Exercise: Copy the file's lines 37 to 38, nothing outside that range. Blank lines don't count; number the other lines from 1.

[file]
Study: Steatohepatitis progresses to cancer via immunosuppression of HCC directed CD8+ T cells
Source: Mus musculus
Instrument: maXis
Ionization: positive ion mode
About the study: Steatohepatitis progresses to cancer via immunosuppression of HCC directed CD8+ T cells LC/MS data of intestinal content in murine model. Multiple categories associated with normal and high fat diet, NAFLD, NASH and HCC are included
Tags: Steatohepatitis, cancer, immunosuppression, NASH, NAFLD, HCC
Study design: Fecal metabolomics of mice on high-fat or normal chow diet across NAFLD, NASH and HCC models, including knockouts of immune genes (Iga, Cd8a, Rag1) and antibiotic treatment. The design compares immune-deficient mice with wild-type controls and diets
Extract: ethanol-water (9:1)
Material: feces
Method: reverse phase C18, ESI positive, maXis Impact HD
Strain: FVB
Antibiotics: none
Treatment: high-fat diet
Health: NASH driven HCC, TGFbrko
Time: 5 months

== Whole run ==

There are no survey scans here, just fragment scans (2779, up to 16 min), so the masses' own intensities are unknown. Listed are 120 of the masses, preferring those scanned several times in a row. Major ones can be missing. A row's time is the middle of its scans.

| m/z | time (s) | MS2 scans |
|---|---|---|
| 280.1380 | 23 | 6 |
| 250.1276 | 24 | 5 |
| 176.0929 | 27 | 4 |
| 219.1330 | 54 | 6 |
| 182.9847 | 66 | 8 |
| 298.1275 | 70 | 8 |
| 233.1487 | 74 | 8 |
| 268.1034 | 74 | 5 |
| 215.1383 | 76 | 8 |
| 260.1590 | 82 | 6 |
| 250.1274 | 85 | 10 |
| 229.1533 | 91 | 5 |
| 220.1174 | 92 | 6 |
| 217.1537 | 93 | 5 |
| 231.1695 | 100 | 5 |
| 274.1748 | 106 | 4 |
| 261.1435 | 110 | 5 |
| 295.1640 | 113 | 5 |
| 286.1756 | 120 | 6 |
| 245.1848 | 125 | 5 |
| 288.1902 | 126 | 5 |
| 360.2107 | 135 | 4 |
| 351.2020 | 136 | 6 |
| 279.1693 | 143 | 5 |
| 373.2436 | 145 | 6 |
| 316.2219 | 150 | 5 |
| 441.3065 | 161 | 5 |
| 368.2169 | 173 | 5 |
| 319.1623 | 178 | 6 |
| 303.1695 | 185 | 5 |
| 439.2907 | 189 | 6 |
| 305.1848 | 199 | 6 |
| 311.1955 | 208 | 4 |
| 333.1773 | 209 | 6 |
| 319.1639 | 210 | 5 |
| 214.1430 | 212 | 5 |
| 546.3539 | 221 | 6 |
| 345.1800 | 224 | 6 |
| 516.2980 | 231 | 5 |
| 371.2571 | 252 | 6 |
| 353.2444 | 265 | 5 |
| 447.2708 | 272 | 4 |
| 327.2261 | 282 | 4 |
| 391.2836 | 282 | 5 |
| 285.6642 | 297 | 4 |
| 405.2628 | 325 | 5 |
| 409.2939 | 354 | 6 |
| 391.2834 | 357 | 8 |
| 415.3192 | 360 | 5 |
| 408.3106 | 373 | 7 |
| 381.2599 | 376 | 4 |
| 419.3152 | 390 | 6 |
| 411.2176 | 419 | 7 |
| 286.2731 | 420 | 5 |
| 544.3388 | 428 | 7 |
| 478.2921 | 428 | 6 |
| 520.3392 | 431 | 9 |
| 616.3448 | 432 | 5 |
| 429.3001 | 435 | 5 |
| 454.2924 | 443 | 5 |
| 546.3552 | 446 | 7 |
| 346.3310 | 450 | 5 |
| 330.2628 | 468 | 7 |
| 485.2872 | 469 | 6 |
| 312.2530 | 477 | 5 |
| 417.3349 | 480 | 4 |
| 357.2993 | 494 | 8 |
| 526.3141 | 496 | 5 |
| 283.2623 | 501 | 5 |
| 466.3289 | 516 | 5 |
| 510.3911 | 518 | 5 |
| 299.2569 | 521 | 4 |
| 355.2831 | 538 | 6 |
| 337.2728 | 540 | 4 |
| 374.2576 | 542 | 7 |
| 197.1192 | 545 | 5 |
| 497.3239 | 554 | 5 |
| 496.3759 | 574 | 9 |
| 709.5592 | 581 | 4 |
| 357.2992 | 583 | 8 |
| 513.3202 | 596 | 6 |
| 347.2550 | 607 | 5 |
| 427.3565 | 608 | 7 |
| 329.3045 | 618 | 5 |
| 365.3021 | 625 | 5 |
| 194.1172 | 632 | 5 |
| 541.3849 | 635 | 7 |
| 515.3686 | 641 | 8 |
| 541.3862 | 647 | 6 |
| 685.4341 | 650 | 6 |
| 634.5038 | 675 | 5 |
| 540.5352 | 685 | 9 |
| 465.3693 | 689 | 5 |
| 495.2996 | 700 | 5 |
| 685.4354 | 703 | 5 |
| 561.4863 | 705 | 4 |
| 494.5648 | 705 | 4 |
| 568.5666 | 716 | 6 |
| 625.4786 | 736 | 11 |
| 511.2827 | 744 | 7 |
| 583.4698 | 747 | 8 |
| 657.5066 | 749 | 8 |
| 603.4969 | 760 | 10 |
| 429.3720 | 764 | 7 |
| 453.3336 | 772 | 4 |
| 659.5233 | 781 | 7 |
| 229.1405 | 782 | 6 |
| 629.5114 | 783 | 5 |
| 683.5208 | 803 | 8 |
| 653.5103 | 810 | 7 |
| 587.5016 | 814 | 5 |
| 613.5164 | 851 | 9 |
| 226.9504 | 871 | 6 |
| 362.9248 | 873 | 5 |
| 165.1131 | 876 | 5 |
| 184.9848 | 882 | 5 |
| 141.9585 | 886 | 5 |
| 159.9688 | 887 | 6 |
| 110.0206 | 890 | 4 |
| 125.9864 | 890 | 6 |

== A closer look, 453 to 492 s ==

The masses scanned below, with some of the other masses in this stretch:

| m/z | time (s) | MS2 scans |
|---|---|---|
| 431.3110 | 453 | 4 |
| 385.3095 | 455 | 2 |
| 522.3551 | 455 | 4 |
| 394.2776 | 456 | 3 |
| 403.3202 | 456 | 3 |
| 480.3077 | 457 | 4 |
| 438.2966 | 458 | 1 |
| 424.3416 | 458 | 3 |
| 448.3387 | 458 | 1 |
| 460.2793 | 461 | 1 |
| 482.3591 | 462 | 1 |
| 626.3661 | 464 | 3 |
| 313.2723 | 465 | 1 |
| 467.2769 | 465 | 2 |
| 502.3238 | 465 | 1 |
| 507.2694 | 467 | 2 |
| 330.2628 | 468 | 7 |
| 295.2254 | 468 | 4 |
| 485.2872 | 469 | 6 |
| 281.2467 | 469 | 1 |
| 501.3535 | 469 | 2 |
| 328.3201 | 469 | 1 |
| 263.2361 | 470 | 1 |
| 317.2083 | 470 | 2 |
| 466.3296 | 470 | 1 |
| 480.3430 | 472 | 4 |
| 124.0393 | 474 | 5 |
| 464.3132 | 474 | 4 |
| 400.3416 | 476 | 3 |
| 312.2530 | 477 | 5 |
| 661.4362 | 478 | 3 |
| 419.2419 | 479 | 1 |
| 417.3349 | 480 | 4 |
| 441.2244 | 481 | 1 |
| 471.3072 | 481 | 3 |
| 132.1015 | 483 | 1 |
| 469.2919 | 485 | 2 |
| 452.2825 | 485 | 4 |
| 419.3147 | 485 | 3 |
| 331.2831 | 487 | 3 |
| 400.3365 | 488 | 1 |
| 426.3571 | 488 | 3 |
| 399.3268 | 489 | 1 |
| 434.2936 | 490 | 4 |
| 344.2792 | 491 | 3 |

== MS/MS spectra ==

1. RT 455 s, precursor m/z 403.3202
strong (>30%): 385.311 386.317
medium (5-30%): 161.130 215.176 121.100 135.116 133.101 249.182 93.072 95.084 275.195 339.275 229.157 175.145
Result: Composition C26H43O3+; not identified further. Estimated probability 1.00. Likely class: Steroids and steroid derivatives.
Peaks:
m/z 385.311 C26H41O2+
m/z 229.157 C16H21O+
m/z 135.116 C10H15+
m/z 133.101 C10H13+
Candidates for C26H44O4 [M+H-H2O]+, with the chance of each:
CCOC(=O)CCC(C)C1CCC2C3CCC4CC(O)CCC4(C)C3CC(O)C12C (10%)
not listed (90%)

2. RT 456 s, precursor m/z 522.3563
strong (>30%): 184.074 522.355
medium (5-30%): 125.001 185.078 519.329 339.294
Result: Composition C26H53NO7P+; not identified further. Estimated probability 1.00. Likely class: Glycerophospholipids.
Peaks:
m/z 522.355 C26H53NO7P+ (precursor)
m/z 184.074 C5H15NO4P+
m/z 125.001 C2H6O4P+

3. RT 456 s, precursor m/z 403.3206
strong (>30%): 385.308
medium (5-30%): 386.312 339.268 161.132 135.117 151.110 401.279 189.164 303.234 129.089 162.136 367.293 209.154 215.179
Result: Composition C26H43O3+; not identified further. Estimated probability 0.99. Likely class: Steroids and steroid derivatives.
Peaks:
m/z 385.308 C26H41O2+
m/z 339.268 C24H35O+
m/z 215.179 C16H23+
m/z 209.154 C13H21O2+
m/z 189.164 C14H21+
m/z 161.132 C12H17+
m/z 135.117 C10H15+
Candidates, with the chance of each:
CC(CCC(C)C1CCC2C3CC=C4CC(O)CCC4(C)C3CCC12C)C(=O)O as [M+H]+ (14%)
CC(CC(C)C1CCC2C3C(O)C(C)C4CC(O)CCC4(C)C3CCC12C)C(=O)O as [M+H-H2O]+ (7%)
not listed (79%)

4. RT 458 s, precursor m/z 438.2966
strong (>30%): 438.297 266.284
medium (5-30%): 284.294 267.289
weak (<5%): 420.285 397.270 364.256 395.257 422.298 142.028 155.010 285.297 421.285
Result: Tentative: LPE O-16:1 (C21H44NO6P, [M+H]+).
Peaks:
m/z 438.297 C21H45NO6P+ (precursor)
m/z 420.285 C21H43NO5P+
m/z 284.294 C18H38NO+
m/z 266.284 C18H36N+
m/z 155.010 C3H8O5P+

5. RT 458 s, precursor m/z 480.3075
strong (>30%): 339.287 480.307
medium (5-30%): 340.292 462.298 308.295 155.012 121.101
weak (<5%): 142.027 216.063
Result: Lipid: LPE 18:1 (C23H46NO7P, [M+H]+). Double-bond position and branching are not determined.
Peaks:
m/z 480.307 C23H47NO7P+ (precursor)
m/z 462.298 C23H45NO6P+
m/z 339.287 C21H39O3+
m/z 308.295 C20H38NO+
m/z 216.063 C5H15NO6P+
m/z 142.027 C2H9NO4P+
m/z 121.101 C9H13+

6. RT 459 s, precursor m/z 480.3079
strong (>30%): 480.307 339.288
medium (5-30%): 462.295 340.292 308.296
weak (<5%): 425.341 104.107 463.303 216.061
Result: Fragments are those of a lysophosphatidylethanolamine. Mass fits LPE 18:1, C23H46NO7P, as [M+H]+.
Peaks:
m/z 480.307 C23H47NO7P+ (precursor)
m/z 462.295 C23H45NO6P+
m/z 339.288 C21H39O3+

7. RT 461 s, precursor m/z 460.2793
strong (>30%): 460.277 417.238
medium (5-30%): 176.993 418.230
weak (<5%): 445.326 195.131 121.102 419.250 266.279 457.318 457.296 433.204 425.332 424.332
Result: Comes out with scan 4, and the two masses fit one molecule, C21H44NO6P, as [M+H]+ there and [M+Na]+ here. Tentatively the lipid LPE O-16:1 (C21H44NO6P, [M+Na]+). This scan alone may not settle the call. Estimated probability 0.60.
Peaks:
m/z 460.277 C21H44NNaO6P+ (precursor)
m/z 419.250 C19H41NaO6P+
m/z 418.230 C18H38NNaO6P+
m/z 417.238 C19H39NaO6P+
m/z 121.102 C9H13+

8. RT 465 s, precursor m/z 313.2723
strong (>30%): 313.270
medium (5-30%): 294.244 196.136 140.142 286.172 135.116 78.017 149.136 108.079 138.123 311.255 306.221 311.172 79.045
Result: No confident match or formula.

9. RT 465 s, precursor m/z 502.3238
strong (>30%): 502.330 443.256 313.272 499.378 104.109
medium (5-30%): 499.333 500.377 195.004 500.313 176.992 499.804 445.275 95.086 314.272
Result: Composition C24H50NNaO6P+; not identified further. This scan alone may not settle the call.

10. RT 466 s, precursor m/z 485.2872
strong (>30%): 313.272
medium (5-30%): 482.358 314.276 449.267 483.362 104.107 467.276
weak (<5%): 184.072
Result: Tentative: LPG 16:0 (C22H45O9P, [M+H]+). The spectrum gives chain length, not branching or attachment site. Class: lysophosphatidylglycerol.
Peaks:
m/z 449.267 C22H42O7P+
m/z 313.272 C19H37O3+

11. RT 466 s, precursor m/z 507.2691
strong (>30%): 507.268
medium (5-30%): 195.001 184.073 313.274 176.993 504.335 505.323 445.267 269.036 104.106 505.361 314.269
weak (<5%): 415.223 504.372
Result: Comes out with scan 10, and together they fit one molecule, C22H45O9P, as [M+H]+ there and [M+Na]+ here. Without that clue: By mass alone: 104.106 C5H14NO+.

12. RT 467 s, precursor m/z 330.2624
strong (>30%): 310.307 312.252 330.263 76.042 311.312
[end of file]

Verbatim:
| 295.1640 | 113 | 5 |
| 286.1756 | 120 | 6 |